In an earlier post, I covered the potential of pulse survey data to unlock the secrets of employee motivation and retention. Google, Amazon, and Adidas, among others, have already reported making strides in this direction.
Yet, many companies in Asia still lag in their approach to using pulse surveys to build a base of structured data from which to analyze their workforce. While sheer headcount numbers may not be a concern in a region with 60% of the world’s population, there is still a talent gap in Asia. This adds pressure on employers to get the best out of the talent they have, and to retain that talent for as long as possible.
While simple in abstract, implementing a pulse survey process work can be tricky. Here's how you can make it work for you.
1. HR Must Be Accountable
The first step to tackling these questions is to accept that HR as a function is not unique, at least not in this regard.
Think about the types of metrics that other departments monitor and report on continually.
The finance team scrambles at the end of each month to ensure that the books balance. Engineering teams practice preventive maintenance every day and keep detailed logs. Marketing teams report on the performance of various campaigns down to the very last click.
In most companies, a monthly management report on such metrics is normal. Adding a pulse survey report would therefore actually be a mere extension of an existing reporting process, rather than having to create a separate process and add cognitive load to the company.
A good way to start working out the optimal pulse survey architecture would be to ask yourself:
2. Create An Organization Habit
Building an organizational habit is not easy, but it is no harder than trying to rally the organization each time an annual survey is launched. Having a short survey would help: no more than 30 questions for a quarterly survey, and 15-20 for a monthly survey. Using automation to drive the process also relieves much of the administrative load.
The great news about pulse surveys is that once it becomes a habit, no incremental effort is required to sustain it – unlike the annual roadshows required to revive attention around an expensive engagement survey.
Importantly, HR and leadership interventions can then be strategically targeted at areas that most need them.
What if you're already stuck in an annual survey cycle? There's no need to unplug that immediately, leave it be if it gives other leaders comfort and if the change management is too complicated. In that case, use the pulse surveys to track follow-up items from the annual survey. The important thing is to build foundational habits around data collection.
3. Communicate, Communicate, Communicate!
Like any other program, over-communication about the purpose, expectations, and mechanics of a pulse survey track is critical. Especially at the beginning. A customer of ours turned a response rate of 26% to 93% within less than a month, purely on the back of strengthened internal communications.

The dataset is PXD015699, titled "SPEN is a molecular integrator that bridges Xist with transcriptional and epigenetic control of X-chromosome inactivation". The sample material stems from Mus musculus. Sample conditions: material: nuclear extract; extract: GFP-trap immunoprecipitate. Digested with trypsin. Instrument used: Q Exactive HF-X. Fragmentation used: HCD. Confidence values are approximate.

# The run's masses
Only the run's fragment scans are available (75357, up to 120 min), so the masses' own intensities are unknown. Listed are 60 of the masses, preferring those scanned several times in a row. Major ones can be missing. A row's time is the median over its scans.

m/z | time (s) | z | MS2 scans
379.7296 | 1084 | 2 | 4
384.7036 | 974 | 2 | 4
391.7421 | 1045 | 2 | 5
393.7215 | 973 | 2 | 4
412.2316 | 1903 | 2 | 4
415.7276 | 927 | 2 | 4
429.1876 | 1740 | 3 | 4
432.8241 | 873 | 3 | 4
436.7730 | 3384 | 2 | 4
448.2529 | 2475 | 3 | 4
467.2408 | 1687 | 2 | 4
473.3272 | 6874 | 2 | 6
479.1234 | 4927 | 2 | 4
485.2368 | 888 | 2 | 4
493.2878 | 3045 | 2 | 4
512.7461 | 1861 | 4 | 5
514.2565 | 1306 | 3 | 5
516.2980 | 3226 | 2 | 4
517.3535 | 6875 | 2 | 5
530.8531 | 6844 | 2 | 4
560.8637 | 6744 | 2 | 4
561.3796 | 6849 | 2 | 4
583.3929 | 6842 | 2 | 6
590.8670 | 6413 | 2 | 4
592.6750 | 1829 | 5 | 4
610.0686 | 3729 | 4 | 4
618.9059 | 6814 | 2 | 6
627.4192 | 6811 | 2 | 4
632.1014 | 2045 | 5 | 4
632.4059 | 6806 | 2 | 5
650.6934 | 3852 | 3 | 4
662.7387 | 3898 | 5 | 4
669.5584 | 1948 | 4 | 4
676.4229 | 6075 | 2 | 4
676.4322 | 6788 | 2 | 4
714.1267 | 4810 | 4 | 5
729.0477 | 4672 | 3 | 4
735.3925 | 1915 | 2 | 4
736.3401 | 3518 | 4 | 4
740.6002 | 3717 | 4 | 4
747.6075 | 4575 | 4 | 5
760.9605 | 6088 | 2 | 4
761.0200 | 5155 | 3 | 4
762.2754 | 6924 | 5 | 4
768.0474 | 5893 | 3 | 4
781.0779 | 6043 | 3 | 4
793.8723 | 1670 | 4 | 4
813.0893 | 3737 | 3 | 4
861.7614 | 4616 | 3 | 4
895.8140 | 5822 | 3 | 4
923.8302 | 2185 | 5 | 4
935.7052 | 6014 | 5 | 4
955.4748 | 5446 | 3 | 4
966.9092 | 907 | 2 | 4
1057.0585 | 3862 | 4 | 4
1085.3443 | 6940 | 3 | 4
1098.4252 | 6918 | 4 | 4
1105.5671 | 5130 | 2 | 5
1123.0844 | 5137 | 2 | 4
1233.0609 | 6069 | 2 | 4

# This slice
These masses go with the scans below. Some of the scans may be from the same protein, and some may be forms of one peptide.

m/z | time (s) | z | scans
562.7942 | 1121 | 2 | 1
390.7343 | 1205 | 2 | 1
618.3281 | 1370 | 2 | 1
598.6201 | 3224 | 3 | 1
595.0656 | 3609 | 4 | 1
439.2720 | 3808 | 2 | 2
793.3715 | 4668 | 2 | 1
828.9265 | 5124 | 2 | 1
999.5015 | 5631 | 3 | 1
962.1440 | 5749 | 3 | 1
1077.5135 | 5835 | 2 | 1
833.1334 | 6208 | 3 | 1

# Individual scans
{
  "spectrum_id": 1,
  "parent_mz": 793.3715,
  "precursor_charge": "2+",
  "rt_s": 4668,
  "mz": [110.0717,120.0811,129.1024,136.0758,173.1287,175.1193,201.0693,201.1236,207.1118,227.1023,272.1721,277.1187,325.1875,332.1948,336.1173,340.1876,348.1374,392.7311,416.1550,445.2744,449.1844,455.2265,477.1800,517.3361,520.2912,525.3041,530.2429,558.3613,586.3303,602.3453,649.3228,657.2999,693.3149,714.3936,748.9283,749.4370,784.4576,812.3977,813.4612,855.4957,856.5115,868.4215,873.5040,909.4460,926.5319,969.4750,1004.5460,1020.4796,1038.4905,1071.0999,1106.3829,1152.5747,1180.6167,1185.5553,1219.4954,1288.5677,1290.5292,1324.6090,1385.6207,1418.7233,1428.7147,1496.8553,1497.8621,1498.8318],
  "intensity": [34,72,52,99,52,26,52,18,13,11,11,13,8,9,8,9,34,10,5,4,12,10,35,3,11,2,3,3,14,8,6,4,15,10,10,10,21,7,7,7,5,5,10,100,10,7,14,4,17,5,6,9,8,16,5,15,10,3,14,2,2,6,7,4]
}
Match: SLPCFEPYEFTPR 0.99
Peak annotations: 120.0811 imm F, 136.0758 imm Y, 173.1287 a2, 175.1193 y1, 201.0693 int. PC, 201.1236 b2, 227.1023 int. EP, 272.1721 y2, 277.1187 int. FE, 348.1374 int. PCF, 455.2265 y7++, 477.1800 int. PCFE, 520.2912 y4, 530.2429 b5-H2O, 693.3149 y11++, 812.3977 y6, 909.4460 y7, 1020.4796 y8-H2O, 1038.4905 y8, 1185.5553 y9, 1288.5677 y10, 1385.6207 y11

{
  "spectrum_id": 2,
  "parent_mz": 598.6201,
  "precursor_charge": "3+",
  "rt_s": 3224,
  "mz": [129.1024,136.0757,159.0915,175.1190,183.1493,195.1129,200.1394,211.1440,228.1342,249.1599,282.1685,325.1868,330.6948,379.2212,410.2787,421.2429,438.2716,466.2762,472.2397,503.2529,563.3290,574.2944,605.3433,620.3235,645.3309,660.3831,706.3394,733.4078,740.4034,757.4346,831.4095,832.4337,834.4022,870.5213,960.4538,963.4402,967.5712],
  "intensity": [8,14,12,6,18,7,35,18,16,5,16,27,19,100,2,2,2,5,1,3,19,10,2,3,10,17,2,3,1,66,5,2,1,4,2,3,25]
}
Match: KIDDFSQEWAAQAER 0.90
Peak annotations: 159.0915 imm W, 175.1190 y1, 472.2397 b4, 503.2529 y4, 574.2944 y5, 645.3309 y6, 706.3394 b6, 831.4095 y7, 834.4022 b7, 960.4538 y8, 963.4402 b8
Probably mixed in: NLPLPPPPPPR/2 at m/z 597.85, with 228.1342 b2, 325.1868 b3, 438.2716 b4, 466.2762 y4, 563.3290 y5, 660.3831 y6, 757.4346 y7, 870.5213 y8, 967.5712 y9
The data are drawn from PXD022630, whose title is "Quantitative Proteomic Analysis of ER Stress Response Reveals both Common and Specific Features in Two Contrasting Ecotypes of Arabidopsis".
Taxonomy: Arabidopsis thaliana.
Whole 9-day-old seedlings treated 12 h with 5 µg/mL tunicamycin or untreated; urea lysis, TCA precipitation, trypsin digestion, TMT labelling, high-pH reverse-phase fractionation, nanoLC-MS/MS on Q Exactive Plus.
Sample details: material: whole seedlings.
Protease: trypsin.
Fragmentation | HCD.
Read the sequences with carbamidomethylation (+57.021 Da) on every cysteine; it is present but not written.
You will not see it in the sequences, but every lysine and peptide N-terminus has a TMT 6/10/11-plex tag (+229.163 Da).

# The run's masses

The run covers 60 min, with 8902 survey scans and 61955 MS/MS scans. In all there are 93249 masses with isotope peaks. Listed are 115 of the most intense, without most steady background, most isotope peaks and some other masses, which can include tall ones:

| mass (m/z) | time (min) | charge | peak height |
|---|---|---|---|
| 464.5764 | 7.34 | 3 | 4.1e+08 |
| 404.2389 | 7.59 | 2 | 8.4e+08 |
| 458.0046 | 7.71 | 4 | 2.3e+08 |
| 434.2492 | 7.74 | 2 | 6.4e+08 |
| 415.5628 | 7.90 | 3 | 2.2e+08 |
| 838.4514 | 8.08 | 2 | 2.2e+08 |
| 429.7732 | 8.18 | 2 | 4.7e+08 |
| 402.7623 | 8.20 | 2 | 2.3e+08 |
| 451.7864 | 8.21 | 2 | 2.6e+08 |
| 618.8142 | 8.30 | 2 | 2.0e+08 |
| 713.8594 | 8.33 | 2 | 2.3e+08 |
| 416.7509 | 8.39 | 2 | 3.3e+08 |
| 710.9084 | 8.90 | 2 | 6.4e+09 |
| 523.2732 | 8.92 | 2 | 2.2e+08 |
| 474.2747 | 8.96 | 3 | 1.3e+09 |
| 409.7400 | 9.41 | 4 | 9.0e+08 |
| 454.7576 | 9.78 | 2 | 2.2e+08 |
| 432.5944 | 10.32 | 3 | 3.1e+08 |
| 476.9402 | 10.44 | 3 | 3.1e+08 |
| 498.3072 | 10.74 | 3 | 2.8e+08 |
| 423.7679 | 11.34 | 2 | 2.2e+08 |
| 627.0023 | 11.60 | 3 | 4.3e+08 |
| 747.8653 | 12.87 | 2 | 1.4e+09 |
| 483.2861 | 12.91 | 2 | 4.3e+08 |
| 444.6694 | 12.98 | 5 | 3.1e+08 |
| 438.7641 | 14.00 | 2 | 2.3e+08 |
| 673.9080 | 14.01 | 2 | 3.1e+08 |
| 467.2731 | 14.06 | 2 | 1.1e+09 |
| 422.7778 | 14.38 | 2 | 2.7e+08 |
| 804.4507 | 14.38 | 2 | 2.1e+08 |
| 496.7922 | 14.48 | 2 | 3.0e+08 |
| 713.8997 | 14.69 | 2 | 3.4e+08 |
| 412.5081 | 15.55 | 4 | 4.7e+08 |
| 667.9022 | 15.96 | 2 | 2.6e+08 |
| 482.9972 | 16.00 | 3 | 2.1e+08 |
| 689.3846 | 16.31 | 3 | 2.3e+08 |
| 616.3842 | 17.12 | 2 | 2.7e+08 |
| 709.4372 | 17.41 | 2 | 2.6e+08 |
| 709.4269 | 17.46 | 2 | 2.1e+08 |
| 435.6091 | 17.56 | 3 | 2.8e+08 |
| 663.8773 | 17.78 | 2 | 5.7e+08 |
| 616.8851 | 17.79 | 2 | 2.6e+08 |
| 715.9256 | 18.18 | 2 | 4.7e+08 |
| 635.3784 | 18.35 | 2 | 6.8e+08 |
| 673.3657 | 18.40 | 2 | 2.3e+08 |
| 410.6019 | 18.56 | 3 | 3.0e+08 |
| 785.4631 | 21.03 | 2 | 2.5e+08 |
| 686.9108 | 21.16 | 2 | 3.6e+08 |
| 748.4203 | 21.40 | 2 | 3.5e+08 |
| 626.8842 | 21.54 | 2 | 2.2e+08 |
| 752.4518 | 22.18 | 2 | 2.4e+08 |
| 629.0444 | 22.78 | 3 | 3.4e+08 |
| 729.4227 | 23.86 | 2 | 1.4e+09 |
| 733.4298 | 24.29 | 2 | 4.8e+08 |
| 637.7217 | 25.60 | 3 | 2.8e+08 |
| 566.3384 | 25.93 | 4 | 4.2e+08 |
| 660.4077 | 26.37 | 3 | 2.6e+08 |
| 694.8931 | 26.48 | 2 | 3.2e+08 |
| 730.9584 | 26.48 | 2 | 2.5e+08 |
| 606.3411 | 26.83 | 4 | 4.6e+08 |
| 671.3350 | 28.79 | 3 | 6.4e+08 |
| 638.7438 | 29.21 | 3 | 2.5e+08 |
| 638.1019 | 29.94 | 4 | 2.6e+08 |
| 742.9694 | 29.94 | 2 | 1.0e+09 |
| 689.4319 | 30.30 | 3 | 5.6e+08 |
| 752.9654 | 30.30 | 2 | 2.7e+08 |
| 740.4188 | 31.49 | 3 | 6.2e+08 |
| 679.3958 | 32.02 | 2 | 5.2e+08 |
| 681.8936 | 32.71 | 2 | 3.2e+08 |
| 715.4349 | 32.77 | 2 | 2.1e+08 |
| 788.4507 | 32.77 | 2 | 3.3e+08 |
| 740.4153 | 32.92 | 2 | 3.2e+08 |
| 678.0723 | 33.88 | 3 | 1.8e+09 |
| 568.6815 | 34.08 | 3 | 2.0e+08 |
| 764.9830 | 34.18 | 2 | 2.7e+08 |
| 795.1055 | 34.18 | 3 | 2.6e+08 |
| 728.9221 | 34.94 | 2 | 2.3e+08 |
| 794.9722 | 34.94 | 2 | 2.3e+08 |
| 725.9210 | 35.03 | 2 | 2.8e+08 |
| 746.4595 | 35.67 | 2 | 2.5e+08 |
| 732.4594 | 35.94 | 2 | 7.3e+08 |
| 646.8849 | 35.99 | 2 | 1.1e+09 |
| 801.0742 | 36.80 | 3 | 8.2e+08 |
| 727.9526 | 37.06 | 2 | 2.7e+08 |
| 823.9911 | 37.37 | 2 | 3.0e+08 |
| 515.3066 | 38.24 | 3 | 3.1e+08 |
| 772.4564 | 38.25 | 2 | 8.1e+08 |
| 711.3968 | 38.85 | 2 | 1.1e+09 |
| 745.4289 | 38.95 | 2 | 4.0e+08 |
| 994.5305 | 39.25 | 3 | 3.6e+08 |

A good place to start would be to frame the why behind the program. Appealing to the genuine desire to make the workplace better and improve the lives of employees at work resonates, especially if it is sincere.
Reinforcing this throughout the program by communicating results, actions taken, and experiments that succeed (and fail) is equally important. This builds trust, and creates a virtuous cycle of performance improvements and accountability that boosts productivity.
To do this, equipping leaders at all levels with the data they need and generating ideas for follow-up action, is a critical step.
4. Staying Agile And Responsive To Business Change
Are you going through organizational transformation? Trying to enter new markets? Build a new culture? Had significant changes in senior management? Or do you just want to keep your best talent?
Each of these episodes requires deft people management. In many cases, leaders thrust into these situations may be facing them for the first time, or may be relying on experience in very different circumstances. Lacking data, leaders have no choice but to rely on gut feel and intuition to steer their team through. Given the high cost of error in each of these episodes, this really is no way for companies to do business in a time when the average lifespan of a company on the S&P 500 is below 20 years.
With a series of trailing data to rely on, leaders can identify which teams would be affected the most, how they'd be affected, and possibly even which intervention activities would be most effective in facilitating the change.
5. Don't Leave Your People To Chance
Establishing a habit and culture of regular feedback earlier rather than later opens up huge possibilities for organizational agility for leaders. The best part? The financial and attentional costs are likely to be less than what your company is incurring today.
Young companies, particularly in Asia, have a unique opportunity to "leapfrog" beyond legacy processes and build the right organizational habits from the start, and implementing the steps above would be a great start.
This post was originally published on Forbes.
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